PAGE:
Eliminating Regurgitation Reduces Fibrotic Remodeling of Functional Mitral Regurgitation Conditioned Valves
Functional mitral regurgitation (FMR) is an insidious and poorly understood condition affecting patients with myocardial disease. While current treatments reduce regurgitation, their ability to reverse mitral valve pathology is unclear. We utilized a pseudo-physiological flow loop to study how repair impacted valve composition. Porcine mitral valves were cultured in control geometry (native papillary muscle position and annular area) or high-tension FMR geometry (5 mm apical and 5 mm lateral displacement of papillary muscles, 65% increased annular area) for 2 weeks. To mimic repair, a reversal condition was created by returning one-week FMR conditioned valves to a non-regurgitant geometry and culturing for 1 week. Valve composition and material properties were analyzed. After two-week culture, FMR conditioned tissues were stiffer and stronger than control and underwent extensive fibrotic remodeling, with increased prolyl-4-hydroxylase, lysyl oxidase, matrix metalloproteinase-1, and decorin. The reversal condition displayed a heterogeneous, leaflet- and orientation-dependent response. Reversal-conditioned anterior leaflets and circumferential tissue sections continued to have significant fibrotic remodeling compared to control, whereas reversal-conditioned posterior leaflets, chordae tendineae, and radial tissue sections had significantly decreased remodeling compared to FMR-conditioned tissues. These findings suggest current repairs only partially reverse pathology, underscoring the need for innovation in the treatment of FMR.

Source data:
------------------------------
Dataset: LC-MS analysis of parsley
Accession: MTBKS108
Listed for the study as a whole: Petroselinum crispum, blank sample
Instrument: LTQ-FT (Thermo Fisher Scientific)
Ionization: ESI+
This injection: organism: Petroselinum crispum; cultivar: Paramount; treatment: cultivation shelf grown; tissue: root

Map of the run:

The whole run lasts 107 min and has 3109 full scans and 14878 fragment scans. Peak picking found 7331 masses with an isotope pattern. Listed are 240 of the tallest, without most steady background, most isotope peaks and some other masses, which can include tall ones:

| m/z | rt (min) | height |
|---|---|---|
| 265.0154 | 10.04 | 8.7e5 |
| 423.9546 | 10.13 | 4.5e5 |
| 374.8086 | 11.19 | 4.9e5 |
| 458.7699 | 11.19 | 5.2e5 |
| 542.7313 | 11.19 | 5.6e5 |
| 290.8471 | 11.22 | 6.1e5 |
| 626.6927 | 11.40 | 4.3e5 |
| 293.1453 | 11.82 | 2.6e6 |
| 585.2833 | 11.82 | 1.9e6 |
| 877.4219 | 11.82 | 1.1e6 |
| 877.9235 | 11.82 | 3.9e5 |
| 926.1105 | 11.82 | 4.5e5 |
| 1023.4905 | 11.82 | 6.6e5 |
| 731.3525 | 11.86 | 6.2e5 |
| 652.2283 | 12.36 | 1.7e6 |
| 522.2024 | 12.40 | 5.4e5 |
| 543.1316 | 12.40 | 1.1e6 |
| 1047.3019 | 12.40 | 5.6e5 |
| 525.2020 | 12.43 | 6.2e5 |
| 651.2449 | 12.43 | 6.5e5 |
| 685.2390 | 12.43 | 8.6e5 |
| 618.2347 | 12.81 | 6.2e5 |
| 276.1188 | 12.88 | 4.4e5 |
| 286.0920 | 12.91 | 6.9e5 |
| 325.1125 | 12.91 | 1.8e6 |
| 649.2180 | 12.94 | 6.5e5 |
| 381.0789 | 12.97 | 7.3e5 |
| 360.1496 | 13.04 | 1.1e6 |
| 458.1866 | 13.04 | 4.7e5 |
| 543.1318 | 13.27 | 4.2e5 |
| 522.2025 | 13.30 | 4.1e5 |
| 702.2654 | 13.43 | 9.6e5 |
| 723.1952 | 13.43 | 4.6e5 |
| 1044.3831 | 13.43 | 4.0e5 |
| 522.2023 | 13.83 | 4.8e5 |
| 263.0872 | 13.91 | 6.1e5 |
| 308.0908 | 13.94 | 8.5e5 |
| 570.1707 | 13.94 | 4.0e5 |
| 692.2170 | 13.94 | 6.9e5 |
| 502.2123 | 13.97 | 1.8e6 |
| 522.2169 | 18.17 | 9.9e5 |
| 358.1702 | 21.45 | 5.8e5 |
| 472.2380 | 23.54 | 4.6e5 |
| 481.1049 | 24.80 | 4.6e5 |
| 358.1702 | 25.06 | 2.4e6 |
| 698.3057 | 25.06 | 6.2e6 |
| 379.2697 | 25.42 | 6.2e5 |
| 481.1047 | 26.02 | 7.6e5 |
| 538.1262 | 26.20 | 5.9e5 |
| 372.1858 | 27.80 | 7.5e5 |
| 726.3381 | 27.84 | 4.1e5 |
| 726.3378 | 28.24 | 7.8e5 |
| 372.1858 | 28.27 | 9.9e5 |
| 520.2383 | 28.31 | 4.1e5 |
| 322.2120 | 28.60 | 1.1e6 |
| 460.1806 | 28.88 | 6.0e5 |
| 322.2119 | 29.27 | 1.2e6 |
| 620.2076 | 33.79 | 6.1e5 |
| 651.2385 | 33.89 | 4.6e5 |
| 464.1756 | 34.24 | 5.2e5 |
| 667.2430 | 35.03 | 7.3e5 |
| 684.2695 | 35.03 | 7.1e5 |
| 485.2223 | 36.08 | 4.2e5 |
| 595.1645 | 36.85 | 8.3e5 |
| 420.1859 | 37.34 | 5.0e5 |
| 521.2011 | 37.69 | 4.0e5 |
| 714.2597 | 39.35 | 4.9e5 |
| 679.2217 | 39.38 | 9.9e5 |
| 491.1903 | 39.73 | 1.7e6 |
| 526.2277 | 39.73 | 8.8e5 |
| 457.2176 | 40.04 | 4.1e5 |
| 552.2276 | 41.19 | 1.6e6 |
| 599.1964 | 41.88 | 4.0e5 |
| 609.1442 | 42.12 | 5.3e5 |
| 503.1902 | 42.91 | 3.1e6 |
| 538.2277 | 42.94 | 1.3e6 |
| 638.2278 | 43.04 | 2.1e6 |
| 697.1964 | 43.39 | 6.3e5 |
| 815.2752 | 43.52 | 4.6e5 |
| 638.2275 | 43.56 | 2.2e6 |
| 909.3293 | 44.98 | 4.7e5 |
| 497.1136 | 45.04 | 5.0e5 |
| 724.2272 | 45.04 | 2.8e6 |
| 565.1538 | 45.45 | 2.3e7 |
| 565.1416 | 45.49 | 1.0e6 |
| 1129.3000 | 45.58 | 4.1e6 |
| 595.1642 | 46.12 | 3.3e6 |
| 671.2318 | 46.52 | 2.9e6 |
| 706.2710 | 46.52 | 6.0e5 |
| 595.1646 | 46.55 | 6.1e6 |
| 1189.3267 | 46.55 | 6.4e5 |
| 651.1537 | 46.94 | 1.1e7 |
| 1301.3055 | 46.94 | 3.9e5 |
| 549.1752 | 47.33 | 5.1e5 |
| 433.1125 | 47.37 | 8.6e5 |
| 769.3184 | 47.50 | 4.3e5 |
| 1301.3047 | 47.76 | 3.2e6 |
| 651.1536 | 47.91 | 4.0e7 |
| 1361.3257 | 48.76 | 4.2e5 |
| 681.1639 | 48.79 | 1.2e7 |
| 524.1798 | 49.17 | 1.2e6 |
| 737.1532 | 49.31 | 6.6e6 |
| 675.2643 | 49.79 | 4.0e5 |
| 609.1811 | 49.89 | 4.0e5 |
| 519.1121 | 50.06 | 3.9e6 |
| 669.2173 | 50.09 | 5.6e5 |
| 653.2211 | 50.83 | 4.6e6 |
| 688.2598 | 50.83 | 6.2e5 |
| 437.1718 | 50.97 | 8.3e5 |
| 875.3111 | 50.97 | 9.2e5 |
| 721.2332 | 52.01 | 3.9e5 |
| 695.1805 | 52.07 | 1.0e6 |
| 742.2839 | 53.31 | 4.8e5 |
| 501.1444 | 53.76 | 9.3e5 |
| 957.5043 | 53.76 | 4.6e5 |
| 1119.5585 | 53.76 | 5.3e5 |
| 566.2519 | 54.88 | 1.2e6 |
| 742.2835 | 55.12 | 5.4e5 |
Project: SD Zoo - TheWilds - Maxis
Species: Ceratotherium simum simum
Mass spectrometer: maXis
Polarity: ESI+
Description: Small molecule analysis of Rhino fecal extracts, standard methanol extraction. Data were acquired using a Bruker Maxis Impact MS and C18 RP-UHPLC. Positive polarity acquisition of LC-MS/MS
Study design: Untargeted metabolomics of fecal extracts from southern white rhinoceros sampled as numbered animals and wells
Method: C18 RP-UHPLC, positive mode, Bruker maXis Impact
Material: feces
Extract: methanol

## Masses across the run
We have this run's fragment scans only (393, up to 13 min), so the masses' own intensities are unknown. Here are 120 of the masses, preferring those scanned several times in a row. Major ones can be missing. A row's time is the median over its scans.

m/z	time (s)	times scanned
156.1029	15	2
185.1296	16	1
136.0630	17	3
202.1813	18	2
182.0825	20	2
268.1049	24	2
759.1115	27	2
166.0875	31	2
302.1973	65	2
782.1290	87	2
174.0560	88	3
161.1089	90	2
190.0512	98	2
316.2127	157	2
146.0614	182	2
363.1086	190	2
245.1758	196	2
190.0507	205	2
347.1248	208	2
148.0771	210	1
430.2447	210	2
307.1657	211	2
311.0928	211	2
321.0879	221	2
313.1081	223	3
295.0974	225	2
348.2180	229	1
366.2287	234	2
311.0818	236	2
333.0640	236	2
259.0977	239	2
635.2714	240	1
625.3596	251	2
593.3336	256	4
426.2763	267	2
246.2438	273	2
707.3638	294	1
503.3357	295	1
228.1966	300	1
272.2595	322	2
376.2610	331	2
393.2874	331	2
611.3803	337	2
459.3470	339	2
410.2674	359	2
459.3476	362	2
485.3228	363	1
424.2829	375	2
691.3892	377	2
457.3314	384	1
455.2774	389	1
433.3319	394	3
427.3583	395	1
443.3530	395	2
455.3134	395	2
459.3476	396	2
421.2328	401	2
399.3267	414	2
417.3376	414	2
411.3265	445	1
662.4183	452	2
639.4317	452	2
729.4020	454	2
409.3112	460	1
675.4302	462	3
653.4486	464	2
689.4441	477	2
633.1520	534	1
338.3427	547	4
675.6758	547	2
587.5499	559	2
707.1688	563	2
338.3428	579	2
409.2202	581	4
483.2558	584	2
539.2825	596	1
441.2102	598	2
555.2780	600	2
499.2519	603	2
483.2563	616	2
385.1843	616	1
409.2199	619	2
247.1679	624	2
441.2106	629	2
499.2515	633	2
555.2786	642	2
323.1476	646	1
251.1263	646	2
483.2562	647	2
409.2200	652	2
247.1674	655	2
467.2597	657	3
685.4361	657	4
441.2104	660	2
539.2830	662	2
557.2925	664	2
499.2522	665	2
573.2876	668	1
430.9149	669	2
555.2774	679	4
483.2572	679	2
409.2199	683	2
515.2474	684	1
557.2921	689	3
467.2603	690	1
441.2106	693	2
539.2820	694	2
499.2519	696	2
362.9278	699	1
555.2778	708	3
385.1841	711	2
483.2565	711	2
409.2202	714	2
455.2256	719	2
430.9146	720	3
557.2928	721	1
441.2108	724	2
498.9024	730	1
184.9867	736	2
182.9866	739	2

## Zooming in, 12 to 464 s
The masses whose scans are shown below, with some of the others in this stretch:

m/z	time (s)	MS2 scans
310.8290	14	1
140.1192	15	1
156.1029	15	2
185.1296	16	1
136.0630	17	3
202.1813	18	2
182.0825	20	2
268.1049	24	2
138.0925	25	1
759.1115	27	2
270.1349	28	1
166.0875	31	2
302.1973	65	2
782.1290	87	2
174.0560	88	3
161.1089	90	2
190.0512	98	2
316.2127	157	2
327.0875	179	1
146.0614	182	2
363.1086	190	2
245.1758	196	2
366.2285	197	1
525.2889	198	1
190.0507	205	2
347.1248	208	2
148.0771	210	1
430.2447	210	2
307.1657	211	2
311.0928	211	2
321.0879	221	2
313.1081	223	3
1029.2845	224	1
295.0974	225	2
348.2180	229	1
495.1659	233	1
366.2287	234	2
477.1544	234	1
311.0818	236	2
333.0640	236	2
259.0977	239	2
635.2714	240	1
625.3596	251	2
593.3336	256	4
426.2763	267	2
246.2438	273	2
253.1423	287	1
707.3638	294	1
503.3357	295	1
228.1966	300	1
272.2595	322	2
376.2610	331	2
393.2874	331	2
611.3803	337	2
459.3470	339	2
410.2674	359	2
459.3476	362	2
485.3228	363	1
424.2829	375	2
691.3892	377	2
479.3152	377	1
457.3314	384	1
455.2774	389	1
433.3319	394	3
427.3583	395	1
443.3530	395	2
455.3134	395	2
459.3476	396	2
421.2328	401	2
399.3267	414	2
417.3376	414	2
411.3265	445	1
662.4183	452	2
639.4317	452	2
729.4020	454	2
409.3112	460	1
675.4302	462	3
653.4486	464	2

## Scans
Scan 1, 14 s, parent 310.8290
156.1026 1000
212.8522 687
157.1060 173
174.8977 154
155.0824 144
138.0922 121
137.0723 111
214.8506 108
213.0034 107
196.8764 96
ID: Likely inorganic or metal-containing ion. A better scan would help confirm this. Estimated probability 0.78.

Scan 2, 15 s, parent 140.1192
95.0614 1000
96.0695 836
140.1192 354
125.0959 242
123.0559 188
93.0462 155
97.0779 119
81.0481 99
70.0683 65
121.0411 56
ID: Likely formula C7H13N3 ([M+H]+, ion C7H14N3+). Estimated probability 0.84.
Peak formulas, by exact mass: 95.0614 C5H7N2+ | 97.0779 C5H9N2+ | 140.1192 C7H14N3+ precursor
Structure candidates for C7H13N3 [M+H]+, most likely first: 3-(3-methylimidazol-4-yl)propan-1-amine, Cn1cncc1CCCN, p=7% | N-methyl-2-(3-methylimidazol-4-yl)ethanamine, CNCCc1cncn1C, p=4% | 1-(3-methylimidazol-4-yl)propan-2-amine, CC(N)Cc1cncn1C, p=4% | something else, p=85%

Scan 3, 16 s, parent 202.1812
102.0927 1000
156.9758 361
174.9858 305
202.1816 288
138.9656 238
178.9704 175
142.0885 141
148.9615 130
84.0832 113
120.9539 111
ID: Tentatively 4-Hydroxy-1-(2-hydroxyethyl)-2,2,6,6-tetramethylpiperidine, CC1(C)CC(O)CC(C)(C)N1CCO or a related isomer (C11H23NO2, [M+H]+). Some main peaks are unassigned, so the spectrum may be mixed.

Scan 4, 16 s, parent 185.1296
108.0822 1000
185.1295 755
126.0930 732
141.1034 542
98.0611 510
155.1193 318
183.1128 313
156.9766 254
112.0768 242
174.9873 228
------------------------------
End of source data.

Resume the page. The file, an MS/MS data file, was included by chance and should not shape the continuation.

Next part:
KeywordsFunctional mitral regurgitation Mitral valve repair Organ culture
Functional mitral regurgitation
Rice University flow loop system
Valve interstitial cell
Left ventricular assist device
The authors would like to acknowledge Dr. Larry Fisher, NIH for his gift of decorin antibody used in this research.
Conflicts of interest
Dr. Connell reports personal fees from Polyvascular Corporation, outside the submitted work. Other authors have no disclosures.
This work was supported by the National Science Foundation Graduate Research Fellowship Program [1450681 to D.V.]; and an American Heart Association Predoctoral Fellowship [13PRE14110003 to P.C.].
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